Optical Sensor System for Low Cost Fracture Monitoring

Period of Performance: 06/13/2016 - 03/12/2017


Phase 1 SBIR

Recipient Firm

MagiQ Technologies, Inc.
11 Ward Street Array
11 Ward St., MA 02143
Firm POC, Principal Investigator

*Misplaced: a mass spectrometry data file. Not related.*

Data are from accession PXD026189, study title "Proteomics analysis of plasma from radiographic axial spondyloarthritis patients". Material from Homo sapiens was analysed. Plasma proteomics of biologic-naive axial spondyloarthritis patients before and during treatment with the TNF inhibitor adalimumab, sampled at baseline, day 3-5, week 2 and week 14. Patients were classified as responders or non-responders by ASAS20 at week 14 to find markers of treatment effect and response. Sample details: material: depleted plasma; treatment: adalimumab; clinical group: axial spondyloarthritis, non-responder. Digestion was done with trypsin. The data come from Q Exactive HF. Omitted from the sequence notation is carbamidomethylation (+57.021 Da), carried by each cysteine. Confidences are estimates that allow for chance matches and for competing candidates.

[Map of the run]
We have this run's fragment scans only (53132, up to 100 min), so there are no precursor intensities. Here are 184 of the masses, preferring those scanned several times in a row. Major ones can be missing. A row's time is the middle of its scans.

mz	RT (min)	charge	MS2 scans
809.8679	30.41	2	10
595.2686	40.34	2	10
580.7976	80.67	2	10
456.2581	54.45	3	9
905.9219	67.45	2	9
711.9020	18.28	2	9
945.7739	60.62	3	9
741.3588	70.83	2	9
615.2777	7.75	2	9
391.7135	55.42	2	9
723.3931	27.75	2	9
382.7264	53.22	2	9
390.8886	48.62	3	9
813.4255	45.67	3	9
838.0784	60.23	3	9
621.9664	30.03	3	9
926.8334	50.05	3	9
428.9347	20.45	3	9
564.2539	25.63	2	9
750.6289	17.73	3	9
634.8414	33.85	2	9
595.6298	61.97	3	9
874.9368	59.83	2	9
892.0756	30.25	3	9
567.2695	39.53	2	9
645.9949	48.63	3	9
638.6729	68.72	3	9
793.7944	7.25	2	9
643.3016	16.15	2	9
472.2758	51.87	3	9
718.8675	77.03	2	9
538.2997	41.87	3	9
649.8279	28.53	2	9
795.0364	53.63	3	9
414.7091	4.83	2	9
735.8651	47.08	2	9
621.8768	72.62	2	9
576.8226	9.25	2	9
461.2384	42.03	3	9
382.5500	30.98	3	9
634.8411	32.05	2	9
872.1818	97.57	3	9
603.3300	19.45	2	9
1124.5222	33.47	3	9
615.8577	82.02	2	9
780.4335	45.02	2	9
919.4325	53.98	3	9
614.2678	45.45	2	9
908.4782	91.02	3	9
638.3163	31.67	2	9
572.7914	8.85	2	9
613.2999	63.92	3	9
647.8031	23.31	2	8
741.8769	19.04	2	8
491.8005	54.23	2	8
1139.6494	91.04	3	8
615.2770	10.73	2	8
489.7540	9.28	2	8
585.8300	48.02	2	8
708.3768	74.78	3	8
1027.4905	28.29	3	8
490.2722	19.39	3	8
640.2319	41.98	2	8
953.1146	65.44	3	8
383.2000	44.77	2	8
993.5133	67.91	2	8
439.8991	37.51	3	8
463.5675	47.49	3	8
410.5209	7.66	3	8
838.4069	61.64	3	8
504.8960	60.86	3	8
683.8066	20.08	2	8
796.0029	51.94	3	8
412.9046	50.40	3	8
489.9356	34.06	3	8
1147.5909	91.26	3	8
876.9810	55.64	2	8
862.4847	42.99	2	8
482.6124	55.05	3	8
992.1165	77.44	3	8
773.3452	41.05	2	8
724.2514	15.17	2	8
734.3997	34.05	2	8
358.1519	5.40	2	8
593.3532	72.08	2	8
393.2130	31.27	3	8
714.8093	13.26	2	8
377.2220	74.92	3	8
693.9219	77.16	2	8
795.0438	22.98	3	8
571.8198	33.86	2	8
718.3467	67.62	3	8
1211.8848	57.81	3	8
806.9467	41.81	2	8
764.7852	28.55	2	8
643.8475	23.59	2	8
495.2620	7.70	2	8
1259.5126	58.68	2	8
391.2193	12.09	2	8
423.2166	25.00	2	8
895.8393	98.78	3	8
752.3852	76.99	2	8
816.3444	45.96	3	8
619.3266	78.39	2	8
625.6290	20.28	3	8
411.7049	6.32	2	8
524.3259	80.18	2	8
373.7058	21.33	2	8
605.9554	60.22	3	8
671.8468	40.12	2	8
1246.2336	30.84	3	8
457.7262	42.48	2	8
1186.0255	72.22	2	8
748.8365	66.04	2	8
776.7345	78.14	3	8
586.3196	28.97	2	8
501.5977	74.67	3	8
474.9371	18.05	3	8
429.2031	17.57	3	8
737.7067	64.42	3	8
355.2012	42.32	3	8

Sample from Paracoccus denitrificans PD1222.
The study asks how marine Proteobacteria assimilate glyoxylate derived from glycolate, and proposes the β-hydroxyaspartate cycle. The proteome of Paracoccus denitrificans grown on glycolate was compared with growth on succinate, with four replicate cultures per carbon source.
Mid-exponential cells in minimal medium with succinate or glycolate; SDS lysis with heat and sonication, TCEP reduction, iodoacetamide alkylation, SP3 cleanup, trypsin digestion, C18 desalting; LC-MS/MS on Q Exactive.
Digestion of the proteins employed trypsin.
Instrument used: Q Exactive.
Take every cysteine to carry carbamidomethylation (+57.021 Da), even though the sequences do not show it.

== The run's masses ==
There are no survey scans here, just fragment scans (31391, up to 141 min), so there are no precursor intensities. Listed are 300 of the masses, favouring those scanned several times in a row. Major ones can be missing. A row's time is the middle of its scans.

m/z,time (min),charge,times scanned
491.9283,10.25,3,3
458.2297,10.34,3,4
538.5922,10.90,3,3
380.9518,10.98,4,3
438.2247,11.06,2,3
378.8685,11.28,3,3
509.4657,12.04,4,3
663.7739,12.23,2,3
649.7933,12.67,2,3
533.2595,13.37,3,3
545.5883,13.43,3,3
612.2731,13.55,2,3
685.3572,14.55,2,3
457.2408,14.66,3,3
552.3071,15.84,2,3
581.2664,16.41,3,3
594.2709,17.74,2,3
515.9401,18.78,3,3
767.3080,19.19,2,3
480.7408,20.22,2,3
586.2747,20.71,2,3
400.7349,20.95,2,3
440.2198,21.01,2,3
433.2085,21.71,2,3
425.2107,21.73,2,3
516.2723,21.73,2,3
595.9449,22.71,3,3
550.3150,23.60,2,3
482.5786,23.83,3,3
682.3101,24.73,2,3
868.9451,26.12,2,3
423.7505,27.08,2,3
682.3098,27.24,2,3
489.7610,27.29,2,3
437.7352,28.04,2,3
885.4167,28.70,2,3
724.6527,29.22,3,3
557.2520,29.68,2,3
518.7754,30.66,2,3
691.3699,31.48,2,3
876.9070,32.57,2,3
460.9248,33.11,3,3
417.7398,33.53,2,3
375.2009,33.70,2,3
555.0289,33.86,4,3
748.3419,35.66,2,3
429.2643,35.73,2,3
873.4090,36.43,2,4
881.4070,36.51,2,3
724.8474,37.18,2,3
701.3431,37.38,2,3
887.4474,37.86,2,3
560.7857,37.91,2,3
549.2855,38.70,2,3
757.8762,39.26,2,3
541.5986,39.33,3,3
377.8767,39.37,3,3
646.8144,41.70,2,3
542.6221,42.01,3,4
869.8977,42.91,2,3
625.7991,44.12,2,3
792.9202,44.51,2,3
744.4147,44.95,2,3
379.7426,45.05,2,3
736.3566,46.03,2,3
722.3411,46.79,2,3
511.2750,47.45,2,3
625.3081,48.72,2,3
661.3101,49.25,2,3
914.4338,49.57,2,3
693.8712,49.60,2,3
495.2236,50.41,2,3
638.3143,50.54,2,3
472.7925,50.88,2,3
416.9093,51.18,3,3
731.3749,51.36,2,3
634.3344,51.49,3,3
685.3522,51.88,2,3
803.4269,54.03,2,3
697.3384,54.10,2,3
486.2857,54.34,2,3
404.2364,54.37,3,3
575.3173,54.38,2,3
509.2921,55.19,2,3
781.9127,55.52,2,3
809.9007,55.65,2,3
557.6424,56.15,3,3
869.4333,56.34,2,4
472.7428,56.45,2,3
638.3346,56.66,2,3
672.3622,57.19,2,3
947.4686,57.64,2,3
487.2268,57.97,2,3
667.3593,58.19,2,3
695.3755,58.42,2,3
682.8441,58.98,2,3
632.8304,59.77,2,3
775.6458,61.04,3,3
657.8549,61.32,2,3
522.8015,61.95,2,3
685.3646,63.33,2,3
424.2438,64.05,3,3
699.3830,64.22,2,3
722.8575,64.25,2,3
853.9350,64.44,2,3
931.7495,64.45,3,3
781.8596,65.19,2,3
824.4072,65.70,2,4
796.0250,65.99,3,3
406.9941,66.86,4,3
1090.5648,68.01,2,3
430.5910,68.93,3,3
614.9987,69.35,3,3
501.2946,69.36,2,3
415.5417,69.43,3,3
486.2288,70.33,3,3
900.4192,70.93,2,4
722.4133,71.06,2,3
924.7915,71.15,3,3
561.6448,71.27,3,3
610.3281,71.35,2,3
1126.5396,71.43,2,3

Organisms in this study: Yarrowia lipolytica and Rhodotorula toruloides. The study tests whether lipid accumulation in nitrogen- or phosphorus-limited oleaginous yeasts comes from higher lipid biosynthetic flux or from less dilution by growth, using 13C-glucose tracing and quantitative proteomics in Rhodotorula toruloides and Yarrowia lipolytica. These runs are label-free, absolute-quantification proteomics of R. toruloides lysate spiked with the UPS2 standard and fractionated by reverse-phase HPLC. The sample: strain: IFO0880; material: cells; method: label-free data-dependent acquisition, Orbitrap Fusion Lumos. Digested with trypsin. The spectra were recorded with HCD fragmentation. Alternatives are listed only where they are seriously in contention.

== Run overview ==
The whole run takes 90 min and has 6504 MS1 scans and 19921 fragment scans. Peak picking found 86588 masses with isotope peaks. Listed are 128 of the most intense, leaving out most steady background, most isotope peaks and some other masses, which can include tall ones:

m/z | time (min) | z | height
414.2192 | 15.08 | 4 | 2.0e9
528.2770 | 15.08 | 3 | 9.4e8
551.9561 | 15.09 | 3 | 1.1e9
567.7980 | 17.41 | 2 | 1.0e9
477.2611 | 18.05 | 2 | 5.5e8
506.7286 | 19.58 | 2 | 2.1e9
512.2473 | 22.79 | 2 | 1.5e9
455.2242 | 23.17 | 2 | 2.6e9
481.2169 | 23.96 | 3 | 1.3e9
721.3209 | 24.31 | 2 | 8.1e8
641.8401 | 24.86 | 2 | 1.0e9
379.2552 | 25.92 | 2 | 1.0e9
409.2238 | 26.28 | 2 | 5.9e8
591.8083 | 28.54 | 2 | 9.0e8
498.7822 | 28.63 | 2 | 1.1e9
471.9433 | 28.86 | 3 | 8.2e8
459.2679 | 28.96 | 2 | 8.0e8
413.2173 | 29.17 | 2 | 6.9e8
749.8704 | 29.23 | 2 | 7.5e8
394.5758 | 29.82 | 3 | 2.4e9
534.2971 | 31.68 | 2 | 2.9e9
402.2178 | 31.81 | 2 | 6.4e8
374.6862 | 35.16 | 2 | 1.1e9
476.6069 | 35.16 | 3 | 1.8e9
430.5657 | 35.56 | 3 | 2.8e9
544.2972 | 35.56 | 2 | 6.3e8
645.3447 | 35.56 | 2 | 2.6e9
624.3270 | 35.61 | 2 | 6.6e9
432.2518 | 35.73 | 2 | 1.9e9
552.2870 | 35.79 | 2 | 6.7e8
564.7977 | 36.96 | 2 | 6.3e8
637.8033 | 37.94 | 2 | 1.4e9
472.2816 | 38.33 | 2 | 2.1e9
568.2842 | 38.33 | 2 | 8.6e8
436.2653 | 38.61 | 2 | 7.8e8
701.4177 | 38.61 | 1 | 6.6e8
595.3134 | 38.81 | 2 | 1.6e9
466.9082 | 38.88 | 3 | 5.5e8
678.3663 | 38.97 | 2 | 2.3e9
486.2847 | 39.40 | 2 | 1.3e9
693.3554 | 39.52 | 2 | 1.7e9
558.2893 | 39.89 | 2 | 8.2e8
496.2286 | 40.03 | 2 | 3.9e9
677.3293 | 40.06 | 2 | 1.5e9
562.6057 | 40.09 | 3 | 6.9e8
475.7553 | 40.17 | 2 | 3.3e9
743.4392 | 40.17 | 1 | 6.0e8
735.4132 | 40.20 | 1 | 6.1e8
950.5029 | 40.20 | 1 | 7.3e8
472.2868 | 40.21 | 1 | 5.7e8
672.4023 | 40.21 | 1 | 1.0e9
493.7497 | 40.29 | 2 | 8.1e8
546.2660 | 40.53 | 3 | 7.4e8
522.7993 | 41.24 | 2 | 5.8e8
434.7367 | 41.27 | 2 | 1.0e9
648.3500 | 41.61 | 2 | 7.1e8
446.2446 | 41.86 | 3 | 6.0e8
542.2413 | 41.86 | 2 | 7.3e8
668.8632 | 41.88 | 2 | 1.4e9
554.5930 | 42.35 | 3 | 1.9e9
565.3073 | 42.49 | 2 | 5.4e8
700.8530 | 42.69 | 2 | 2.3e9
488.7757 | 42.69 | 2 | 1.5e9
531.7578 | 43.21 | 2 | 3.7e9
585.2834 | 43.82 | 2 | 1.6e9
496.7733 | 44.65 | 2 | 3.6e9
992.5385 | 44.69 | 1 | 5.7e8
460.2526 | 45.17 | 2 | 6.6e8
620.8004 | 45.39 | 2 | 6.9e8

Hydraulic fracturing of oil and gas reservoirs has proven to be extremely productive but also expensive, uncertain, and carrying environmental risks. Part of the problem is the difficulty of mapping fracture networks while they form and as they evolve over the lifetime of the well, preventing a thorough understanding of the reservoir dynamics. Major issues include unproductive frac stages, migration of well or frac fluids into the environment, and costly interventions for unexpected problems. High quality downhole measurements of microseismic signals are proven to help survey reservoirs, study fracture dynamics, and monitor well conditions. However, existing electronic tools appropriate for downhole measurements have high costs and limited survivability in the harsh environments (particularly high temperatures) of modern unconventional wells, with a form factor which is complex to deploy and often incompatible with well configurations where hydraulic fracturing is being used. Our Solution We propose to produce a very small (1” diameter) rugged optical microseismic toolstring which dramatically simplifies deployments and reduces their cost. A passive fiber optic sensor design allows for long-term survival at elevated temperatures (up to 250 C). This encourages observations and surveys to continue long after stimulation, to observe long term dynamics as the fracture network evolves and the reservoir depletes, and to help understand the dynamics of re-stimulation on old wells. It will also improve long-term models of fractured well dynamics to improve future operations. We have already demonstrated sensitivities of order 100 nano-g per root Hertz in a harsh environment optical seismic sensor. In this work, we will miniaturize the sensors and support structures, increase the bandwidth to frequencies up to 1600 Hz, and develop a tool string that can be manufactured at low cost and used in simplified deployment scenarios, such as permanent installation behind casings, rapid deployment and retrieval from common well configurations, or integration with existing well hardware. Commercial Applications and Other Benefits This technology will reduce costs of hydraulic fracturing in several ways: Improved subsurface modeling will reduce the number of failed frac stages and dry wells. Data obtained during and after fracturing improve real-time decisions to maximize production. Identify environmental or safety concerns early, avoiding hazards to operators and the public. Help quantify the total resources available to a well and increase the recovered fraction. Key words Fiber, microseismic, seismic, downhole, optical, hydraulic fracturing, high temperature C